The Geiger Counter

Matt Geiger is a Midwest Book Award Winner, a national American Book Fest Finalist, and an international Next Generation Indie Book Award Finalist. He is also the winner of numerous journalism awards. His books include “Astonishing Tales!* (Your Astonishment May Vary)” and “Raised by Wolves & Other Stories.” He once won an axe-throwing competition.
Mon
01
Feb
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A Little Wobble

This morning, I listened to an interview with Craig Harrison, a soldier in the British Army. He described a firefight in the desert, in which he and his compatriots were on the verge of being overrun and killed. “Smashed” is the word he used.

As bullets slammed into the ground, into flesh and into bone, and it looked like soon they would all be dead, he pulled out his phone and called his wife.

“I love you, you know?” he said. 

“I know,” she replied. “What’s going on? What’s that noise?”

“It’s nothing,” he said. “It’s nothing. I’ll phone you in the morning.”

“We went back on the roof,” he continued. “And yeah, we won the fight.” 

Mon
25
Jan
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Love is Like Plastic

Late last night, ensconced in the synthetic beige sarcophagus of an MRI tube, it occurred to me that love is like plastic. 

They were scanning my brain, looking for a tumor, like some foul X in the neon green sea of a space pirate’s map.  

It had begun on Christmas Eve, when I felt tipsy. Within two days, I was unable to walk without using a cane and the walls of my home for support. The world spun and spun, and it felt like the hand of some invisible god was actively holding me down as I lay in my bed, trying to smother me where I sprawled next to teacups and cracker crumbs that were making a new life for themselves among the sheets. Soon, I could only crawl. 

Thu
31
Dec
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Way of the Shadow Wolves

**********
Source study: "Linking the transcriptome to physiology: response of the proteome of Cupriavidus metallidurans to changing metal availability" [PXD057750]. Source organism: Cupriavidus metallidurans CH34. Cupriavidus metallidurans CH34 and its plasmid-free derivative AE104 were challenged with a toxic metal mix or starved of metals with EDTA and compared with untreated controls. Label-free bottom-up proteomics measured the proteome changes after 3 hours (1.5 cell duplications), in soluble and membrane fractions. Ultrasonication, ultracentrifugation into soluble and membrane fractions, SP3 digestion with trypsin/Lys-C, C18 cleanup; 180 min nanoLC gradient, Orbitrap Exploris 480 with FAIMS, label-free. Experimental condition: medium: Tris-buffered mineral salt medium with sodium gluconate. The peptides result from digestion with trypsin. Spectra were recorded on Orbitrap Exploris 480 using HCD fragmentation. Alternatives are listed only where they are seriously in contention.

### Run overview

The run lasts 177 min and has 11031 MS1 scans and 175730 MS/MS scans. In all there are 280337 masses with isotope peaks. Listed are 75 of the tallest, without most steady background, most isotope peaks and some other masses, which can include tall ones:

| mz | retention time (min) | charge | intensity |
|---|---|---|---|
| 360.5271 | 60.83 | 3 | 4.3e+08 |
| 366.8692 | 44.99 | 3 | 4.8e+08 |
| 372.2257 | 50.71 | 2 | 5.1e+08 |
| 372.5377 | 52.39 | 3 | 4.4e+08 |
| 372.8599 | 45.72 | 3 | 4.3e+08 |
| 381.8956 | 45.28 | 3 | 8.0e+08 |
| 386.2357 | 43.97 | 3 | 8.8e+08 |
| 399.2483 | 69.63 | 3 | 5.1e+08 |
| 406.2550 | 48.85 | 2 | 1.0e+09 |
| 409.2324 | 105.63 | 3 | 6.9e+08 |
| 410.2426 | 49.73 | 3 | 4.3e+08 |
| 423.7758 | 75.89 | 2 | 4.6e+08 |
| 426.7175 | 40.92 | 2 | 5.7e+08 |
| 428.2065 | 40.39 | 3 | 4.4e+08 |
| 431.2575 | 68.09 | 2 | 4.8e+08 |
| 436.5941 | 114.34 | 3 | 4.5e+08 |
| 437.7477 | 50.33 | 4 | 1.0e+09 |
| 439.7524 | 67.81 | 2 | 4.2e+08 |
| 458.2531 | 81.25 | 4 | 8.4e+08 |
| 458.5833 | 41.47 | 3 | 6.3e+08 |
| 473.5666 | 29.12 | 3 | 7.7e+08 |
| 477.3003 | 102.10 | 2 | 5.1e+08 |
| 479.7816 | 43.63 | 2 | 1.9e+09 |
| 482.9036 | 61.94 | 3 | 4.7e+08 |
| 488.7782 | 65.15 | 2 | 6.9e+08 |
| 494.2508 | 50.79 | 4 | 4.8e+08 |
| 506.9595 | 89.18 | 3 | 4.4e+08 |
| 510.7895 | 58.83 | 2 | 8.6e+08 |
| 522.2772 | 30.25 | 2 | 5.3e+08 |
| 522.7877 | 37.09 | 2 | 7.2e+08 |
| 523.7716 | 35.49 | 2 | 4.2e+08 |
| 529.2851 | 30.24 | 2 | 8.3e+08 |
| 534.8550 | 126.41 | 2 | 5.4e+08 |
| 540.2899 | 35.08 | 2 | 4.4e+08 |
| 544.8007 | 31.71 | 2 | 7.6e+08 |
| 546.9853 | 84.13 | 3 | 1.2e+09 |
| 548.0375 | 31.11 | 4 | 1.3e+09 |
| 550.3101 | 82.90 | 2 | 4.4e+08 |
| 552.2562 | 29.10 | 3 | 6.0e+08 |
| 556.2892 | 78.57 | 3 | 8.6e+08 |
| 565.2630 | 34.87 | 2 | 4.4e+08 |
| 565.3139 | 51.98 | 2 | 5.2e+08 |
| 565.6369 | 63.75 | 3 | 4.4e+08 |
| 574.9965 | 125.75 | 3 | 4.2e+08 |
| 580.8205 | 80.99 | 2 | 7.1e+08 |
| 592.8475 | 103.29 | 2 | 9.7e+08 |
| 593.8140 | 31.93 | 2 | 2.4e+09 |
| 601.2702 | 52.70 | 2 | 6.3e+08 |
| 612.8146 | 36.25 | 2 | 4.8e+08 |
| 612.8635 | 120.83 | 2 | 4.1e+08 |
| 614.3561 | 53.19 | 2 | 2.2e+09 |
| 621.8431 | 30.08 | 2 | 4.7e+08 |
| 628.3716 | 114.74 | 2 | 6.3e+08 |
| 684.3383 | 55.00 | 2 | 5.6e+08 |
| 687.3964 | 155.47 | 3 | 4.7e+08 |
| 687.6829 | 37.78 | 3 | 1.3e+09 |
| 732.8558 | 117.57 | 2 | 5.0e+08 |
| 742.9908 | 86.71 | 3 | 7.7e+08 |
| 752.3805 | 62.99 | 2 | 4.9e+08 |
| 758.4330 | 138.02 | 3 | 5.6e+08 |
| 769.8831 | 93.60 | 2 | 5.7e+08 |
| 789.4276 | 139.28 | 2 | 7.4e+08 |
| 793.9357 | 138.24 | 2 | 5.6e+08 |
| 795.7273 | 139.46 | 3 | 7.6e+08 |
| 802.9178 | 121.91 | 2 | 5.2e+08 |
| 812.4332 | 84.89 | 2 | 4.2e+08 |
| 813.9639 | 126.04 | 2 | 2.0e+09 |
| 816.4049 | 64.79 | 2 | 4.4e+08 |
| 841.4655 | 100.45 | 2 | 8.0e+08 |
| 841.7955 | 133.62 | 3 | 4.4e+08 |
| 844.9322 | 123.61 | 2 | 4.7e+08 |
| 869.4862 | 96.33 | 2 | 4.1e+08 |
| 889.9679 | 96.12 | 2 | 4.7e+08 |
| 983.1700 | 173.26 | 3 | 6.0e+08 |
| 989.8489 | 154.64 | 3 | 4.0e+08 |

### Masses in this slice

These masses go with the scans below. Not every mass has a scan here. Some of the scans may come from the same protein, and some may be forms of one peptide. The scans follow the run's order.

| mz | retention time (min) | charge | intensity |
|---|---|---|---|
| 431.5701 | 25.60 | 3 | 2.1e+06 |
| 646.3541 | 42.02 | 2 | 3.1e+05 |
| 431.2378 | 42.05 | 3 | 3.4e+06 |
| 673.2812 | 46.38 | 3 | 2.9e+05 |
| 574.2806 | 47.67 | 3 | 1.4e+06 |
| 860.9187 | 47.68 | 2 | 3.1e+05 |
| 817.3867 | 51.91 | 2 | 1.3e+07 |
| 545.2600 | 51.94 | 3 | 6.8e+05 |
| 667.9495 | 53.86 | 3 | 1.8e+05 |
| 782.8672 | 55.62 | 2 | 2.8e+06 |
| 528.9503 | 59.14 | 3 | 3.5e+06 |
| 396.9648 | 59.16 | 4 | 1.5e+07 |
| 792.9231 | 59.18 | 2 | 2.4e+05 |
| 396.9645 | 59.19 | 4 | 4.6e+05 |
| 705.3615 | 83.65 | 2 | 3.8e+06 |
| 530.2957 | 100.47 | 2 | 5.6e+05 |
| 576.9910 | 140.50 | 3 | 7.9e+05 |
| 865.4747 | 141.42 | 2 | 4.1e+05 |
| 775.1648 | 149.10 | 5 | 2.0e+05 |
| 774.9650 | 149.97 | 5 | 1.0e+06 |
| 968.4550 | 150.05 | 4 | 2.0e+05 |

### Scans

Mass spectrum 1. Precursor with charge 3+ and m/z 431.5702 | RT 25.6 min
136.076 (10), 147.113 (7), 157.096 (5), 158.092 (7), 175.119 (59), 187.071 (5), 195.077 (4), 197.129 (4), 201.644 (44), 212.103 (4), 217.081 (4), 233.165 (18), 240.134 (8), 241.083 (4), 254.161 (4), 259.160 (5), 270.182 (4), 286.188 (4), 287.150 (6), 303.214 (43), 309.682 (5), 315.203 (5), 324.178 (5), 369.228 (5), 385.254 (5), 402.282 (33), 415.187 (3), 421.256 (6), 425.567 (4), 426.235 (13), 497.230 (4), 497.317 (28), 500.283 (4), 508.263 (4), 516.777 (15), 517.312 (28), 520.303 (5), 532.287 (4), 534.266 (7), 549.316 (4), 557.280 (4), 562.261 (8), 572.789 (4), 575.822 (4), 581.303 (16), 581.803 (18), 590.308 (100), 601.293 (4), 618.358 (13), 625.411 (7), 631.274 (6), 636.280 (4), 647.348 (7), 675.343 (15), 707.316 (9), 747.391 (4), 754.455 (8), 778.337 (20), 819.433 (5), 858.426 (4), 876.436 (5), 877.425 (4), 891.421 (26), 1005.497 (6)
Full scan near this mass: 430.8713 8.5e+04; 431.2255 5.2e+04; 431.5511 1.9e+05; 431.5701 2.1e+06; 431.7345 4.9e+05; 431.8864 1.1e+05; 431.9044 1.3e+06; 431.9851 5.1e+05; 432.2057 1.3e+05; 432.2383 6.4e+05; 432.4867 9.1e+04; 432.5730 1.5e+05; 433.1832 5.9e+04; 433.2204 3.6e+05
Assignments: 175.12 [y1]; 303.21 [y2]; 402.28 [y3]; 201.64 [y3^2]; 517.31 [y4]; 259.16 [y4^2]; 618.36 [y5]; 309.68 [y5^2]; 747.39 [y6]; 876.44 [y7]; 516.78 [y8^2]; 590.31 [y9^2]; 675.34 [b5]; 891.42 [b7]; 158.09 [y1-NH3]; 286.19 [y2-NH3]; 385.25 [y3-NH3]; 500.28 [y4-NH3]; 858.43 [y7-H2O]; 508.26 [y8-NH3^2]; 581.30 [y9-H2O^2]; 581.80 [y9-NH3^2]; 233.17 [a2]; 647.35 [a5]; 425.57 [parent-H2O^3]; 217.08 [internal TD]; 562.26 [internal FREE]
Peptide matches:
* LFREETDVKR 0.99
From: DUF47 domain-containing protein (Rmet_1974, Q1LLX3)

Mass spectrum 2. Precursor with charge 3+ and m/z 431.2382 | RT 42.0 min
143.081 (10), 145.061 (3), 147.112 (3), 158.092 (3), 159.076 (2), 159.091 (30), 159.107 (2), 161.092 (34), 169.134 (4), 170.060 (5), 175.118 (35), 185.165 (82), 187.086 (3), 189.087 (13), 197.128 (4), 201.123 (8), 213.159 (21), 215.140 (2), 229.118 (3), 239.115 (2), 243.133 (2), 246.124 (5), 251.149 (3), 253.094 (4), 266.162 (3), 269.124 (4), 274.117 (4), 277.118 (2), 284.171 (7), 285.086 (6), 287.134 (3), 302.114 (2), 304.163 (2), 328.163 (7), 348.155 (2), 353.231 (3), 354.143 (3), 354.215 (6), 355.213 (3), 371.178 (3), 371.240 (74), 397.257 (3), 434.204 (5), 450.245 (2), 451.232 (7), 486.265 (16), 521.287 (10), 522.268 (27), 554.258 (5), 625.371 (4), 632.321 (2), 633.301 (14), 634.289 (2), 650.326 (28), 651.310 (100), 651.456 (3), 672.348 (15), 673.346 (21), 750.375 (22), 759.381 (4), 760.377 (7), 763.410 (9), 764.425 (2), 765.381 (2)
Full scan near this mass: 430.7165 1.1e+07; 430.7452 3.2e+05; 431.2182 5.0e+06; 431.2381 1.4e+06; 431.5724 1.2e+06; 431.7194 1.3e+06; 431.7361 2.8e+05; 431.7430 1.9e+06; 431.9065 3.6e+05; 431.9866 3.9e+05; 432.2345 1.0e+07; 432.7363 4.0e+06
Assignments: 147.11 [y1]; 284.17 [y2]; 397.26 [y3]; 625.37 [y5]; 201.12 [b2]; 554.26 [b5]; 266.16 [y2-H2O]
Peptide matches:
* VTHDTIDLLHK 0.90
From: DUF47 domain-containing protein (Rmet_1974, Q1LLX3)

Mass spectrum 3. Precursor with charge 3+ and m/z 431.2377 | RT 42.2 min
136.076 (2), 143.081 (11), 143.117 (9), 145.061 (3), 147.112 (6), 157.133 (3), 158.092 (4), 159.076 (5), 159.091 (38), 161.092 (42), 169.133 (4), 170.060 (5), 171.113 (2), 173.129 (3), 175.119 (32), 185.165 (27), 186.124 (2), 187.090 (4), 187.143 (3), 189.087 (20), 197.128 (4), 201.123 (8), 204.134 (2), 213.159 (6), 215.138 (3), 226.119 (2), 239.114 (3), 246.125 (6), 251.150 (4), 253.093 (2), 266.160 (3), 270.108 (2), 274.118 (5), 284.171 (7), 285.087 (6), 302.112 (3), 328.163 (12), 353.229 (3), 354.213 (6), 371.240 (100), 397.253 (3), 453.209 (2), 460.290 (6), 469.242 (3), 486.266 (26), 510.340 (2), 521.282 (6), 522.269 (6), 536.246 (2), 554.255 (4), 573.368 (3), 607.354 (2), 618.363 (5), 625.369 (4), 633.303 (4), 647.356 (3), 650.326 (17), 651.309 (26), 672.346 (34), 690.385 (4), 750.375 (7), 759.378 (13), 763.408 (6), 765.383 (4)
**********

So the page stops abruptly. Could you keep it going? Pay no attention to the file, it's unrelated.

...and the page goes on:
Did you know that Steven Seagal wrote a book? To be honest, I would have been surprised just to learn Steven Seagal read a book, let alone penned one. But he did. Sort of. He had a co-author. Someone to hold his meaty hand while crossing various linguistic streets. I’m guessing the co-author did much of the heavy lifting.

Thu
17
Dec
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Stories

I was interviewing a woman last week, when she said several things that struck me, like fists of gentle profundity. She was talking about 2020, but unlike so many people, she was laughing. Not an insecure guffaw or an affected chuckle, but a real laugh that bubbled up again and again, in the manner of the pure white froth on a freshly poured flute of champagne. 

“Stories are like prisms,” she said. “They allow us to see different perspectives.” These stories, she added, “work their magic” upon us, time and time again. 

Fri
30
Oct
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My Thoughts on Election Day...

It’s almost Election Day, and you know what that means: Every American needs to stop what they are doing, take a moment, and reflect seriously on the weird and mysterious way Edgar Allan Poe died. 

Oct. 3, 1849 was a rainy day in Baltimore. (Of course it was raining, because how could it possibly not be?) A guy who worked for a local newspaper was walking toward a pop-up polling site when he discovered a delirious little man, dressed in filthy second-hand clothes and lying senseless in a gutter. When he got closer, he was a little surprised to learn the man was a poet and critic who was very good at writing and very bad at life. When the man asked Poe if he needed help, the author asked for Joseph E. Snodgrass, who sounds like a character in a Dickens novel but was apparently a real person and a magazine editor. 

Thu
08
Oct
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Monkey King...